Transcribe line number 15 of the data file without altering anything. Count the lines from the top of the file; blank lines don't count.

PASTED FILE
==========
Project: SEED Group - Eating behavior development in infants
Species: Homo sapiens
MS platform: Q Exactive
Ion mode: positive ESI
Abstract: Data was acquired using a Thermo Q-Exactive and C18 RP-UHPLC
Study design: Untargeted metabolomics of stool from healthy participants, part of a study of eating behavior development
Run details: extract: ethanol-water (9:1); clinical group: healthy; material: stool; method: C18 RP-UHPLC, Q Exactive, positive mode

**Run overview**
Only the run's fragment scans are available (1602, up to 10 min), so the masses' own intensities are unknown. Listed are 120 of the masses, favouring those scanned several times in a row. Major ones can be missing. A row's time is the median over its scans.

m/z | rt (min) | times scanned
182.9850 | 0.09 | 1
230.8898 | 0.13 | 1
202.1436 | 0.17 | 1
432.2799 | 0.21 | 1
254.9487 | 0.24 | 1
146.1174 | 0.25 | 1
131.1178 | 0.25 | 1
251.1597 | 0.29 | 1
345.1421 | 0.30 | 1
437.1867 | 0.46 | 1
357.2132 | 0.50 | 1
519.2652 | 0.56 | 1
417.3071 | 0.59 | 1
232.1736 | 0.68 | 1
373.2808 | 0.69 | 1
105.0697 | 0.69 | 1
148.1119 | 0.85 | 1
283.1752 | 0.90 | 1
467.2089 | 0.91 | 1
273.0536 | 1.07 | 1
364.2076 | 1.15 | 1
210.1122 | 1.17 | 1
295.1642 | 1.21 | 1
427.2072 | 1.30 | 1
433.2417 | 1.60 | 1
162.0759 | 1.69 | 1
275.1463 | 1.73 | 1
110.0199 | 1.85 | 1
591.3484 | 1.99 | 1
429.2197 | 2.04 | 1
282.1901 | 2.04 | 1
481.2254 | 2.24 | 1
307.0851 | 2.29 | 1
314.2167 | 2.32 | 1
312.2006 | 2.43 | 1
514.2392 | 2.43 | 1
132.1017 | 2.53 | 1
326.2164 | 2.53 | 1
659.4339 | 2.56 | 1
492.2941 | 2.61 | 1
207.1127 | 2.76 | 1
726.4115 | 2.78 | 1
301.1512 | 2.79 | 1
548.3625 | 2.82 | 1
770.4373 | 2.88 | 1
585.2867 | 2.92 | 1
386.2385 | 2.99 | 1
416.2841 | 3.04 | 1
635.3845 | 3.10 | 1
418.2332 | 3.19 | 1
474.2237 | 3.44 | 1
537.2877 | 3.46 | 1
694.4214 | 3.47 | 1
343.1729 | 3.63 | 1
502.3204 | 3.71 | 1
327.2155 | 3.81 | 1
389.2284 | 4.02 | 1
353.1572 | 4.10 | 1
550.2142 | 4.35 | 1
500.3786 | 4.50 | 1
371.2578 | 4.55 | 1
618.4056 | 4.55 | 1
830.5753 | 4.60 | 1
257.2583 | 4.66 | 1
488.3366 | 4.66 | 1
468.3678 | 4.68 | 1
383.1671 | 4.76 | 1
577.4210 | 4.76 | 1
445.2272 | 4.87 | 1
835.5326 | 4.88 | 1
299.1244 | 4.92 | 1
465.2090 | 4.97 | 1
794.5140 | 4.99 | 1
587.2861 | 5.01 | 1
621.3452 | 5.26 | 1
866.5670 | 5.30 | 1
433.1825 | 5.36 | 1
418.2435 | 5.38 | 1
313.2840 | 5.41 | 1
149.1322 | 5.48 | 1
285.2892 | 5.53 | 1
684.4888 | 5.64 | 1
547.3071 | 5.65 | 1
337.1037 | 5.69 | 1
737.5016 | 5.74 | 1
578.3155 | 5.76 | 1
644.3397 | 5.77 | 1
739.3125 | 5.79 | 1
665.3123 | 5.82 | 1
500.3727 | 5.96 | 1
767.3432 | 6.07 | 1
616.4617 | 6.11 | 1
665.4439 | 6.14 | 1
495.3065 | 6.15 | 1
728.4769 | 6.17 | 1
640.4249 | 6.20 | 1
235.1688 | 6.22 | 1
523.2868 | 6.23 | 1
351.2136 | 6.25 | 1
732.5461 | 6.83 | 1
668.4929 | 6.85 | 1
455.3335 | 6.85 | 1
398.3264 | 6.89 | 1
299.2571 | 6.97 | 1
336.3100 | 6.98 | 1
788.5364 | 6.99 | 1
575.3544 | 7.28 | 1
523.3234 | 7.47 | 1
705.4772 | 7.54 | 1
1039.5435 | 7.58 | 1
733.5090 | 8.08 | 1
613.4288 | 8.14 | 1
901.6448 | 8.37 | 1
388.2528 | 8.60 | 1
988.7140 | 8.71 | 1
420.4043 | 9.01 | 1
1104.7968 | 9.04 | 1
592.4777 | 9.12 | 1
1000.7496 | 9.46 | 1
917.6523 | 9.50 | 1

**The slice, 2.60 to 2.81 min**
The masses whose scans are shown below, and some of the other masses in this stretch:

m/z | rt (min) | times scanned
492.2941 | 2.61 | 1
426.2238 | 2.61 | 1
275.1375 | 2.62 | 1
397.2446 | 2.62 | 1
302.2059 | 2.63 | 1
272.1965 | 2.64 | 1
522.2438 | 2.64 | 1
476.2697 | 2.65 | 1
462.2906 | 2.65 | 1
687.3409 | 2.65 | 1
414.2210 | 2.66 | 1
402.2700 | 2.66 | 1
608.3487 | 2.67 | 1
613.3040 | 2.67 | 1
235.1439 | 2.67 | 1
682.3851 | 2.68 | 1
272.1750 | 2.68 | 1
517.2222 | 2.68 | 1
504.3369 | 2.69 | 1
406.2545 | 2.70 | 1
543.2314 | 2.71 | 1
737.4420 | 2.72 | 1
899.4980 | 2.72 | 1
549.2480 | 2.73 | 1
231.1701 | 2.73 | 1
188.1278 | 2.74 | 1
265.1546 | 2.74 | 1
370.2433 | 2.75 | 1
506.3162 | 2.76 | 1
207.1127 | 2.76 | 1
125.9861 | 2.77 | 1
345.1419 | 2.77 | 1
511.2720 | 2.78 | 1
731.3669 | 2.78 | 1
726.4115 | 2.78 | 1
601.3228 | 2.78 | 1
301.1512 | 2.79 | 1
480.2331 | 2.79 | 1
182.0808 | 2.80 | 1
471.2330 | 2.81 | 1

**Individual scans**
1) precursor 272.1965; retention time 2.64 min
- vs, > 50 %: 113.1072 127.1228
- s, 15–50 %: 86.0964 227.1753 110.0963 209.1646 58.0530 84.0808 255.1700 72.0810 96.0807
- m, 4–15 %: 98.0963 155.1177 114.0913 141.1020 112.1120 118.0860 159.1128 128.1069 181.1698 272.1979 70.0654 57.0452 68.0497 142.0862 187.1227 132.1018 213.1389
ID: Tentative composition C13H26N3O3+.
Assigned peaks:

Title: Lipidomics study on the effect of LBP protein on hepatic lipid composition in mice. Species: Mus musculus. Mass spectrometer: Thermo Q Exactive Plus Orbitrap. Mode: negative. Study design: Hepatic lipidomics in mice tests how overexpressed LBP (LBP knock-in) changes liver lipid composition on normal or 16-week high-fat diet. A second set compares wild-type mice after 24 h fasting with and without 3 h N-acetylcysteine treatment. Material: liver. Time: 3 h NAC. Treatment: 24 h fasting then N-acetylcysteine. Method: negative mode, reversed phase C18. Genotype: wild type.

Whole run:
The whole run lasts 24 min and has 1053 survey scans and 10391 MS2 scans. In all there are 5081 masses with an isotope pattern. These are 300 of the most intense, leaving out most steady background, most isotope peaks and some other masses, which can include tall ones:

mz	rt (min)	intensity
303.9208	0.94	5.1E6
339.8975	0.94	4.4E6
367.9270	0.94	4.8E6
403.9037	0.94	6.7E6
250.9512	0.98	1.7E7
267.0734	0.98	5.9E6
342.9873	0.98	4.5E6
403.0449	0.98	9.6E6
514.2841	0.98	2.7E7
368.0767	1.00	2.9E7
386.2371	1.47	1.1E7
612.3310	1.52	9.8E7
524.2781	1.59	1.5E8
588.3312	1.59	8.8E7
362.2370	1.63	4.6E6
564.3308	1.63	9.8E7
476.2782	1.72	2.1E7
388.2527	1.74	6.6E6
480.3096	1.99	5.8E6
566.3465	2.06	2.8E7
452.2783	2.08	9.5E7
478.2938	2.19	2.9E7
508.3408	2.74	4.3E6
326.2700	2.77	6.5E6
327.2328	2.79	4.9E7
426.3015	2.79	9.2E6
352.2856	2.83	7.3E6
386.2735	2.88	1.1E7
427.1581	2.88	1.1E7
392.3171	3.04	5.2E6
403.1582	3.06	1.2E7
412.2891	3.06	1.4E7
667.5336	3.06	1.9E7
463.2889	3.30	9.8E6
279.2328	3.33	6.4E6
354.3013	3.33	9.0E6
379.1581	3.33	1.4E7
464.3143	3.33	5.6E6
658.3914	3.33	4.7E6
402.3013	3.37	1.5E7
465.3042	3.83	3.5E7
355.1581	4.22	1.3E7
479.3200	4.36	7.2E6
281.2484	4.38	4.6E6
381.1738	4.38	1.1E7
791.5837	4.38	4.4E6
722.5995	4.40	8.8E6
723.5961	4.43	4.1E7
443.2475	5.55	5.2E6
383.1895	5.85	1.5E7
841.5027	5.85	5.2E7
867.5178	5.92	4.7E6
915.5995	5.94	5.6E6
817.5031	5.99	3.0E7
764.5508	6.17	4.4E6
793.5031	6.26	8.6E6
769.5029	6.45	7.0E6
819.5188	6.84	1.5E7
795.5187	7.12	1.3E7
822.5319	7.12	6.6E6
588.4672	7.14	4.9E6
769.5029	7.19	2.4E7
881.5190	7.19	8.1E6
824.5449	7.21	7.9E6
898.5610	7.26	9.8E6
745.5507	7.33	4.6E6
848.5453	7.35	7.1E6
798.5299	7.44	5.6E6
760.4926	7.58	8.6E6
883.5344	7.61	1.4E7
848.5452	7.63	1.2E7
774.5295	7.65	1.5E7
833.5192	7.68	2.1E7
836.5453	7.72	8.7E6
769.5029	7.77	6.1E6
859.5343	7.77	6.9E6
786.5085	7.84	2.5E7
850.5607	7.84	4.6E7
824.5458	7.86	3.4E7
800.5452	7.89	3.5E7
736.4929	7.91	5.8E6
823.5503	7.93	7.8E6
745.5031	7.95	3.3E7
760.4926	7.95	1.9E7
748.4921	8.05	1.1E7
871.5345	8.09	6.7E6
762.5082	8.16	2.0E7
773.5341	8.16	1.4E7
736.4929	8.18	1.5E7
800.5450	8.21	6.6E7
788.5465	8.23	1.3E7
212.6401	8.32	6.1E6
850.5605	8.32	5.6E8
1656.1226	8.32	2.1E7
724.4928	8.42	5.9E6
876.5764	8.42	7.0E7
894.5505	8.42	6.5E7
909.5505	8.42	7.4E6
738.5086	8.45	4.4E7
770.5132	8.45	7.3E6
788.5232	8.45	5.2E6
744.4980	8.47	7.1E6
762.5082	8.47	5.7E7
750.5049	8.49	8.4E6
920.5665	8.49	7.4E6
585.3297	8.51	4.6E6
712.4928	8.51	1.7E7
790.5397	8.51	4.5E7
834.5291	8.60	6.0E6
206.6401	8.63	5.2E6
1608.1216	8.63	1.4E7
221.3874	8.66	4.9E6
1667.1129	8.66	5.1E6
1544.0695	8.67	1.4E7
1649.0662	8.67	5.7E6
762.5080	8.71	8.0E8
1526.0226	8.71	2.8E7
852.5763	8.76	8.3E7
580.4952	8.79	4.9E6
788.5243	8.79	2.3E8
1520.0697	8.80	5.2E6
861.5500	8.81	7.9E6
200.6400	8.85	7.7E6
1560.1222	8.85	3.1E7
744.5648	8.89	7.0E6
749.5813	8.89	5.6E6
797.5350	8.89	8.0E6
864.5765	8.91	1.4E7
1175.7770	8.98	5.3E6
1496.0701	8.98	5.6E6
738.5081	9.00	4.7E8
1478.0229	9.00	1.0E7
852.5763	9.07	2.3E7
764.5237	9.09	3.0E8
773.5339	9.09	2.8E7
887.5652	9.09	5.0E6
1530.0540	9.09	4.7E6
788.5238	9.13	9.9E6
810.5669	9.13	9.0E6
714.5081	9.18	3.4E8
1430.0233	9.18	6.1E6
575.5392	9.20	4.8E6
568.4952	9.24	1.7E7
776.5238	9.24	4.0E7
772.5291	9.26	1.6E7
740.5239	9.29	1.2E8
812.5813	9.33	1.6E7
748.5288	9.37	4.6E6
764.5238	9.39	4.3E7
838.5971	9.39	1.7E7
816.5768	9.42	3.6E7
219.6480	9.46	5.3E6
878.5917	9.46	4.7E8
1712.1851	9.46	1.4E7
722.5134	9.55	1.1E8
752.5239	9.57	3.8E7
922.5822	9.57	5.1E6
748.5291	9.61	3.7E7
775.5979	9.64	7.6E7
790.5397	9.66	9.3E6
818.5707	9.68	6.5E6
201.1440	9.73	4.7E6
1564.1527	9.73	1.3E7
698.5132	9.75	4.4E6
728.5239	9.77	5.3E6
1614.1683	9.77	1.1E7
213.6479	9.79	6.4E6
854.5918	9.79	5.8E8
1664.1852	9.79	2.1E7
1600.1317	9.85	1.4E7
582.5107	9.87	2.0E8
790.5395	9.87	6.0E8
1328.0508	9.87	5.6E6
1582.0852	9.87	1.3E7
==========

254.9487 | 0.24 | 1